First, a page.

Google's Self-Driving Cars Drive 3 Million Simulated Miles a Day

And each mile teaches the cars something new.


On Monday, Google followed up on the news that it’s the most valued company in the world with a report that its self-driving A.I. travels three million virtual miles every day using its simulator.

And each mile teaches the cars something new. On top of road-testing data, there’s an equally astonishing amount of simulated data — over 3 million miles per day, “the equivalent of circling the equator five times, every hour.” These cars are learning how to behave in a virtual world.

Google’s cars are active in Mountain View, California, and Austin, Texas. There are a total of 55 cars so far, 22 of which are Lexus RX450h SUVs. The other 33 are Google’s prototypes. These 55 cars continue to generate a staggering amount of data: 1.42 million miles so far, averaging 10,000 to 15,000 miles a week.

Every time a driver switches from autonomous mode to manual mode — presumably, because they anticipate a complex driving scenario and don’t exactly trust the car’s coded instincts — Google notices. The computers then replay the exact scenario to discover how the car would’ve acted had it remained autonomous. Engineers study this simulation and proceed to fine-tune the behavior, instructing the cars via code how they could handle the complex scenario more adeptly.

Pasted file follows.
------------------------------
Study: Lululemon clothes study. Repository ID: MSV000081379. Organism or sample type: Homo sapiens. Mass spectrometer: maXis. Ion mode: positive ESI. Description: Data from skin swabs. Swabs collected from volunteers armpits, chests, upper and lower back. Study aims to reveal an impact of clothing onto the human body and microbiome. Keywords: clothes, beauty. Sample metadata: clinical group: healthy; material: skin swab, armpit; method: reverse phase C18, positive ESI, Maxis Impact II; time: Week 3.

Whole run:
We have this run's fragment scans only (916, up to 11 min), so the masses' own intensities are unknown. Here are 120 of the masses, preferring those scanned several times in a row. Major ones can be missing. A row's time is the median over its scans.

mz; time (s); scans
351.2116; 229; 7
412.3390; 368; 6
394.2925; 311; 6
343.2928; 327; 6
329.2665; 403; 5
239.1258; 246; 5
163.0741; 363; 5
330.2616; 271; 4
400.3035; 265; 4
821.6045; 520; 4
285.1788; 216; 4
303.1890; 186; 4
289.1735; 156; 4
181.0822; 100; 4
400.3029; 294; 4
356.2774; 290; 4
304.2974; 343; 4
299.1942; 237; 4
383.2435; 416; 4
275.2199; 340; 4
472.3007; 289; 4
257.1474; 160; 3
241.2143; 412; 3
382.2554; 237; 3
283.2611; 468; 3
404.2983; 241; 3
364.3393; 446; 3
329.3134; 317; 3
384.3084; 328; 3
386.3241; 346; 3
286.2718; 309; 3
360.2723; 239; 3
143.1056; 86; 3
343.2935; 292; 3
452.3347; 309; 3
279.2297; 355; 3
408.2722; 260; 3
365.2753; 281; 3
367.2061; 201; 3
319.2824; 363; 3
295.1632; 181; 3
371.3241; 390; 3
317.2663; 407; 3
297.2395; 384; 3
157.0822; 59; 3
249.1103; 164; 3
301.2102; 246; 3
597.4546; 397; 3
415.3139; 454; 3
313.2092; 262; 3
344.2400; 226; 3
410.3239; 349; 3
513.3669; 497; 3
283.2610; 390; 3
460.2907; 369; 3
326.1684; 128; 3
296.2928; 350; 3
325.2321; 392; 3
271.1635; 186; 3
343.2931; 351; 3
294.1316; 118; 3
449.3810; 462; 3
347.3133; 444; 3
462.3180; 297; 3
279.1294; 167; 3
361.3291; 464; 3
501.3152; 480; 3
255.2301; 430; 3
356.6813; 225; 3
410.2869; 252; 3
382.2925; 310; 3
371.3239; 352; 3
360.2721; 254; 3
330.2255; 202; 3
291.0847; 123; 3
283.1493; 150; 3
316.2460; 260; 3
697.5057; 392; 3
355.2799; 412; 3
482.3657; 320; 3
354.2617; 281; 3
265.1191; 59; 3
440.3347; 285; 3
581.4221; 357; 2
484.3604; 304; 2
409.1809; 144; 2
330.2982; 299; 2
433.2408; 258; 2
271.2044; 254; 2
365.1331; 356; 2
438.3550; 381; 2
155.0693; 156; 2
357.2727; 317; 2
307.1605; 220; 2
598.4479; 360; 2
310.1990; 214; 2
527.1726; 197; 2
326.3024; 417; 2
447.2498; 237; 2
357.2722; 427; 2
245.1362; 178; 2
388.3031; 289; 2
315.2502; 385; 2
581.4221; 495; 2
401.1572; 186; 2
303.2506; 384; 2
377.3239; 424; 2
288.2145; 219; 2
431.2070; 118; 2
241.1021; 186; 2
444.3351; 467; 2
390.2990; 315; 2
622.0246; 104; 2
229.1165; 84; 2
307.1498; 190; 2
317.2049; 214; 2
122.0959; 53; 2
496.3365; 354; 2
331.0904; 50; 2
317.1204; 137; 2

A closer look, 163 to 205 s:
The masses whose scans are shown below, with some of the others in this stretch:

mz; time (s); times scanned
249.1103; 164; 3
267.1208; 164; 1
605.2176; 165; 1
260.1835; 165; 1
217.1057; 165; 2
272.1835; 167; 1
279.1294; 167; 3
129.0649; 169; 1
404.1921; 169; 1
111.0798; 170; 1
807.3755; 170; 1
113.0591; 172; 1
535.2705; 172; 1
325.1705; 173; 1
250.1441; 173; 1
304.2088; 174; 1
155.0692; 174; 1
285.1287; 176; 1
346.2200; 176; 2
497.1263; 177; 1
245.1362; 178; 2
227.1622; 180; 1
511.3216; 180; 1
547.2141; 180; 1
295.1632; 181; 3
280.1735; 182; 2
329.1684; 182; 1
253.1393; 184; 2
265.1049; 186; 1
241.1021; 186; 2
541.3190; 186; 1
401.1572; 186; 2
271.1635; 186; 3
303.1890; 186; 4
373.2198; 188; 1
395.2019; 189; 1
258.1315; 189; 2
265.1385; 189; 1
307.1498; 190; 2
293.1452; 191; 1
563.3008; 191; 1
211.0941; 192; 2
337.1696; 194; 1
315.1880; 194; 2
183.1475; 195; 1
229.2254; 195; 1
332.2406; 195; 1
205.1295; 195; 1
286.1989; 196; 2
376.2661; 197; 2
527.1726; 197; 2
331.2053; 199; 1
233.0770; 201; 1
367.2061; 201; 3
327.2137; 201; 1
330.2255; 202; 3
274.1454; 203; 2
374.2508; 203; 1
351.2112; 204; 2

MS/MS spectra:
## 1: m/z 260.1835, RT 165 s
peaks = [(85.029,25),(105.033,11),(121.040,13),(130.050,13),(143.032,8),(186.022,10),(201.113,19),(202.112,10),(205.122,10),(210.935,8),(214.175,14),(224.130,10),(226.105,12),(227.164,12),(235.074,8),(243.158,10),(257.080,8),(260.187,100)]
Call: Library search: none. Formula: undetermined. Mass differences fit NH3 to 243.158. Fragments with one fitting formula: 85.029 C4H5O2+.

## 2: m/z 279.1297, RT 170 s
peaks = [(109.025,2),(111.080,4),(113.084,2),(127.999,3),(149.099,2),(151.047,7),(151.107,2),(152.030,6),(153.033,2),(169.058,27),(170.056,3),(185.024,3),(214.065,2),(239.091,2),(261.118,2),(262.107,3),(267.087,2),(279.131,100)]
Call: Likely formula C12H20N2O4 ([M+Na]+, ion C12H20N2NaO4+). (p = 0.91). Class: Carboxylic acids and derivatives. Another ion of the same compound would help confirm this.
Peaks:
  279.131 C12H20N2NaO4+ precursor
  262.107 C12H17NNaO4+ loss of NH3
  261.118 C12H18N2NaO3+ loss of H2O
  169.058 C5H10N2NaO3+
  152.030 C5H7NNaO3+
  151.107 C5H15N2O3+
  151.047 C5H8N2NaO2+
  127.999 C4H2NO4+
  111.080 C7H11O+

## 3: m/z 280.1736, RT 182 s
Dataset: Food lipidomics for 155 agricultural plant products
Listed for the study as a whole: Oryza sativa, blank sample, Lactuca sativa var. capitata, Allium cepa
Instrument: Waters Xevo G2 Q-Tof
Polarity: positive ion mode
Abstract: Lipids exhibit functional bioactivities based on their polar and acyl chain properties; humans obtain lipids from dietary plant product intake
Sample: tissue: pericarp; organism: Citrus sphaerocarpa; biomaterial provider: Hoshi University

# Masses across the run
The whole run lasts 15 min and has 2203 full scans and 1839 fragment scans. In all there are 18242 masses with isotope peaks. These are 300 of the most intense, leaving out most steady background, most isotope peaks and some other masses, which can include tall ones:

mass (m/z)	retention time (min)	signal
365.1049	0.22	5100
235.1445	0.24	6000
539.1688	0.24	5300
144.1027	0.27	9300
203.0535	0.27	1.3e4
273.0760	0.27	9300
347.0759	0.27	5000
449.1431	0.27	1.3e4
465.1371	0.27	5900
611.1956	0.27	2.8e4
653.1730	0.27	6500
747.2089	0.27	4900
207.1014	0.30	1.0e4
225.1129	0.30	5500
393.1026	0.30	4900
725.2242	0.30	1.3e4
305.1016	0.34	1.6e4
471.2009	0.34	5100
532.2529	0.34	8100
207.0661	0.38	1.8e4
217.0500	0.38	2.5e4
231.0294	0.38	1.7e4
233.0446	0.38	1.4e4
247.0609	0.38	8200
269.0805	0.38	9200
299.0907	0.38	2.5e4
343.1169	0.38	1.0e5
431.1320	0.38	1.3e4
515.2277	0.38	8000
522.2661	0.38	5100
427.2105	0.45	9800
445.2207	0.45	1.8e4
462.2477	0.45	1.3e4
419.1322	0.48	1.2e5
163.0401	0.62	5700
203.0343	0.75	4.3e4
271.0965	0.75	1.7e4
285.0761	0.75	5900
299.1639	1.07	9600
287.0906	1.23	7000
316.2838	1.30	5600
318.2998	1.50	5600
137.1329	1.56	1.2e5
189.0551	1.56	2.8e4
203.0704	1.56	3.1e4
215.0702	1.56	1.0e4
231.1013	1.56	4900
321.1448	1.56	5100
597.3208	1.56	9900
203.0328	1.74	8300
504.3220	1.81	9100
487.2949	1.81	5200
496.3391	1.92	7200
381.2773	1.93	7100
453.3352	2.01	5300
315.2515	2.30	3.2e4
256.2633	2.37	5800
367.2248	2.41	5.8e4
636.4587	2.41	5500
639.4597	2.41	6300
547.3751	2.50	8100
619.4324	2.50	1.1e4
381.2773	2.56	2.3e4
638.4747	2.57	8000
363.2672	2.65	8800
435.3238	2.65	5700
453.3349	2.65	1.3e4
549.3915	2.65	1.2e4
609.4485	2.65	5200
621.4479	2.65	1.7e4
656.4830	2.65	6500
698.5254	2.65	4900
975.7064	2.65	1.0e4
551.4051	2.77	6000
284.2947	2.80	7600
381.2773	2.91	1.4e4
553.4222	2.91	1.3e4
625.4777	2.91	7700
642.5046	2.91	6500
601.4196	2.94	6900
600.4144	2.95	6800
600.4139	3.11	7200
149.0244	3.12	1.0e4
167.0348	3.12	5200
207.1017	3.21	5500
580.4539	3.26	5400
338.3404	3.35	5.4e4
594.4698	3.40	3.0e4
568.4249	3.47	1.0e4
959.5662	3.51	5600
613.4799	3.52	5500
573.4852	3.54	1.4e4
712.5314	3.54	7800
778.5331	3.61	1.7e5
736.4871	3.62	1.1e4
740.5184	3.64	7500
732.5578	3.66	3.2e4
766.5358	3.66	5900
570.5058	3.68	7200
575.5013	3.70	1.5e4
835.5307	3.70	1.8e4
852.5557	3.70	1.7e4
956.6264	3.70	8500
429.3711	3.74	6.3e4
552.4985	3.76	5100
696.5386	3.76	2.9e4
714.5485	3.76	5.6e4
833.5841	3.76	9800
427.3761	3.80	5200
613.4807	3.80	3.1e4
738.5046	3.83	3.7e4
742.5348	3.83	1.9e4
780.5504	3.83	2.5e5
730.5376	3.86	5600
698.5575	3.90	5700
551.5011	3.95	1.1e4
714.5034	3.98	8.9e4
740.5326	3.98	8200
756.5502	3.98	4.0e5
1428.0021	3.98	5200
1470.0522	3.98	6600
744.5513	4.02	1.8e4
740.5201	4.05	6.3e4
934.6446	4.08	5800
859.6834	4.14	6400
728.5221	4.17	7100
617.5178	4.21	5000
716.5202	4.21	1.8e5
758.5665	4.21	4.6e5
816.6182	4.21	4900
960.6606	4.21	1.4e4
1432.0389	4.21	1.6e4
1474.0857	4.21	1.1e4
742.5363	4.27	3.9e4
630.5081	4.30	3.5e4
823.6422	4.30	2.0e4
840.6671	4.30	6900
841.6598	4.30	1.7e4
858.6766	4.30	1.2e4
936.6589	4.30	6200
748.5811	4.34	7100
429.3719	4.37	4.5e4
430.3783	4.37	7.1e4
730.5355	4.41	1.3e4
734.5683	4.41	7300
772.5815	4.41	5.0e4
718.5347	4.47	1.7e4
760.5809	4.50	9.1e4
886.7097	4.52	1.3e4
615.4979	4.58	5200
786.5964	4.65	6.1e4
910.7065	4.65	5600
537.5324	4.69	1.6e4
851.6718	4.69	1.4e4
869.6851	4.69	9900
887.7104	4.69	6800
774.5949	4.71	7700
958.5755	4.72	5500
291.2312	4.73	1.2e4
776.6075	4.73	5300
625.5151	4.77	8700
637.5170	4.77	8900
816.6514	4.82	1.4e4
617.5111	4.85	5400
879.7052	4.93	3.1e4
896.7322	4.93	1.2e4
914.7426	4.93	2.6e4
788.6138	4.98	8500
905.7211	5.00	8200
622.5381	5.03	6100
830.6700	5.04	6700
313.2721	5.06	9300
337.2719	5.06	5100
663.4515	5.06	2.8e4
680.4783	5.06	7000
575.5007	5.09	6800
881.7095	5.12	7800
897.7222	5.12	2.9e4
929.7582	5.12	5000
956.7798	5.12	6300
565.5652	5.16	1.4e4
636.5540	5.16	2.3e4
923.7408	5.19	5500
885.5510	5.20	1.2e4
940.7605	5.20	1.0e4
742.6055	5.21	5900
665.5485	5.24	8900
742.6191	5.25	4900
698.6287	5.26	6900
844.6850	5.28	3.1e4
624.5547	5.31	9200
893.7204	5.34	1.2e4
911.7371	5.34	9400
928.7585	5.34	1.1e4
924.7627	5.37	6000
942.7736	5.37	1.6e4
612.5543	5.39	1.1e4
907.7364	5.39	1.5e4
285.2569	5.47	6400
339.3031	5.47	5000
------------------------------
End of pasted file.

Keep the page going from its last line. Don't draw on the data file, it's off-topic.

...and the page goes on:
Google's self-driving prototype.


Naturally, all this data requires a huge amount of data storage and computing power. Also naturally, Google is on top of that. From the report: “All of this simulated driving requires huge computing power and luckily we’re able to call upon Google’s data centers for help!”

One of Google's data centers.

One benefit of teaching a computer to drive is that it has great memory and recall. With our simulator, we’re able to call upon the millions of miles we’ve already driven and drive those miles again with the updated software. For example, to make left turns at an intersection more comfortable for our passengers, we modified our software to adjust the angle at which our cars would travel. To test this change, we then rerun our entire driving history of 2+ million miles with the new turning pattern to ensure that it doesn’t just make our car better at left turns, but that the changes creates a better driving experience overall.

Read Google’s January self-driving car report here.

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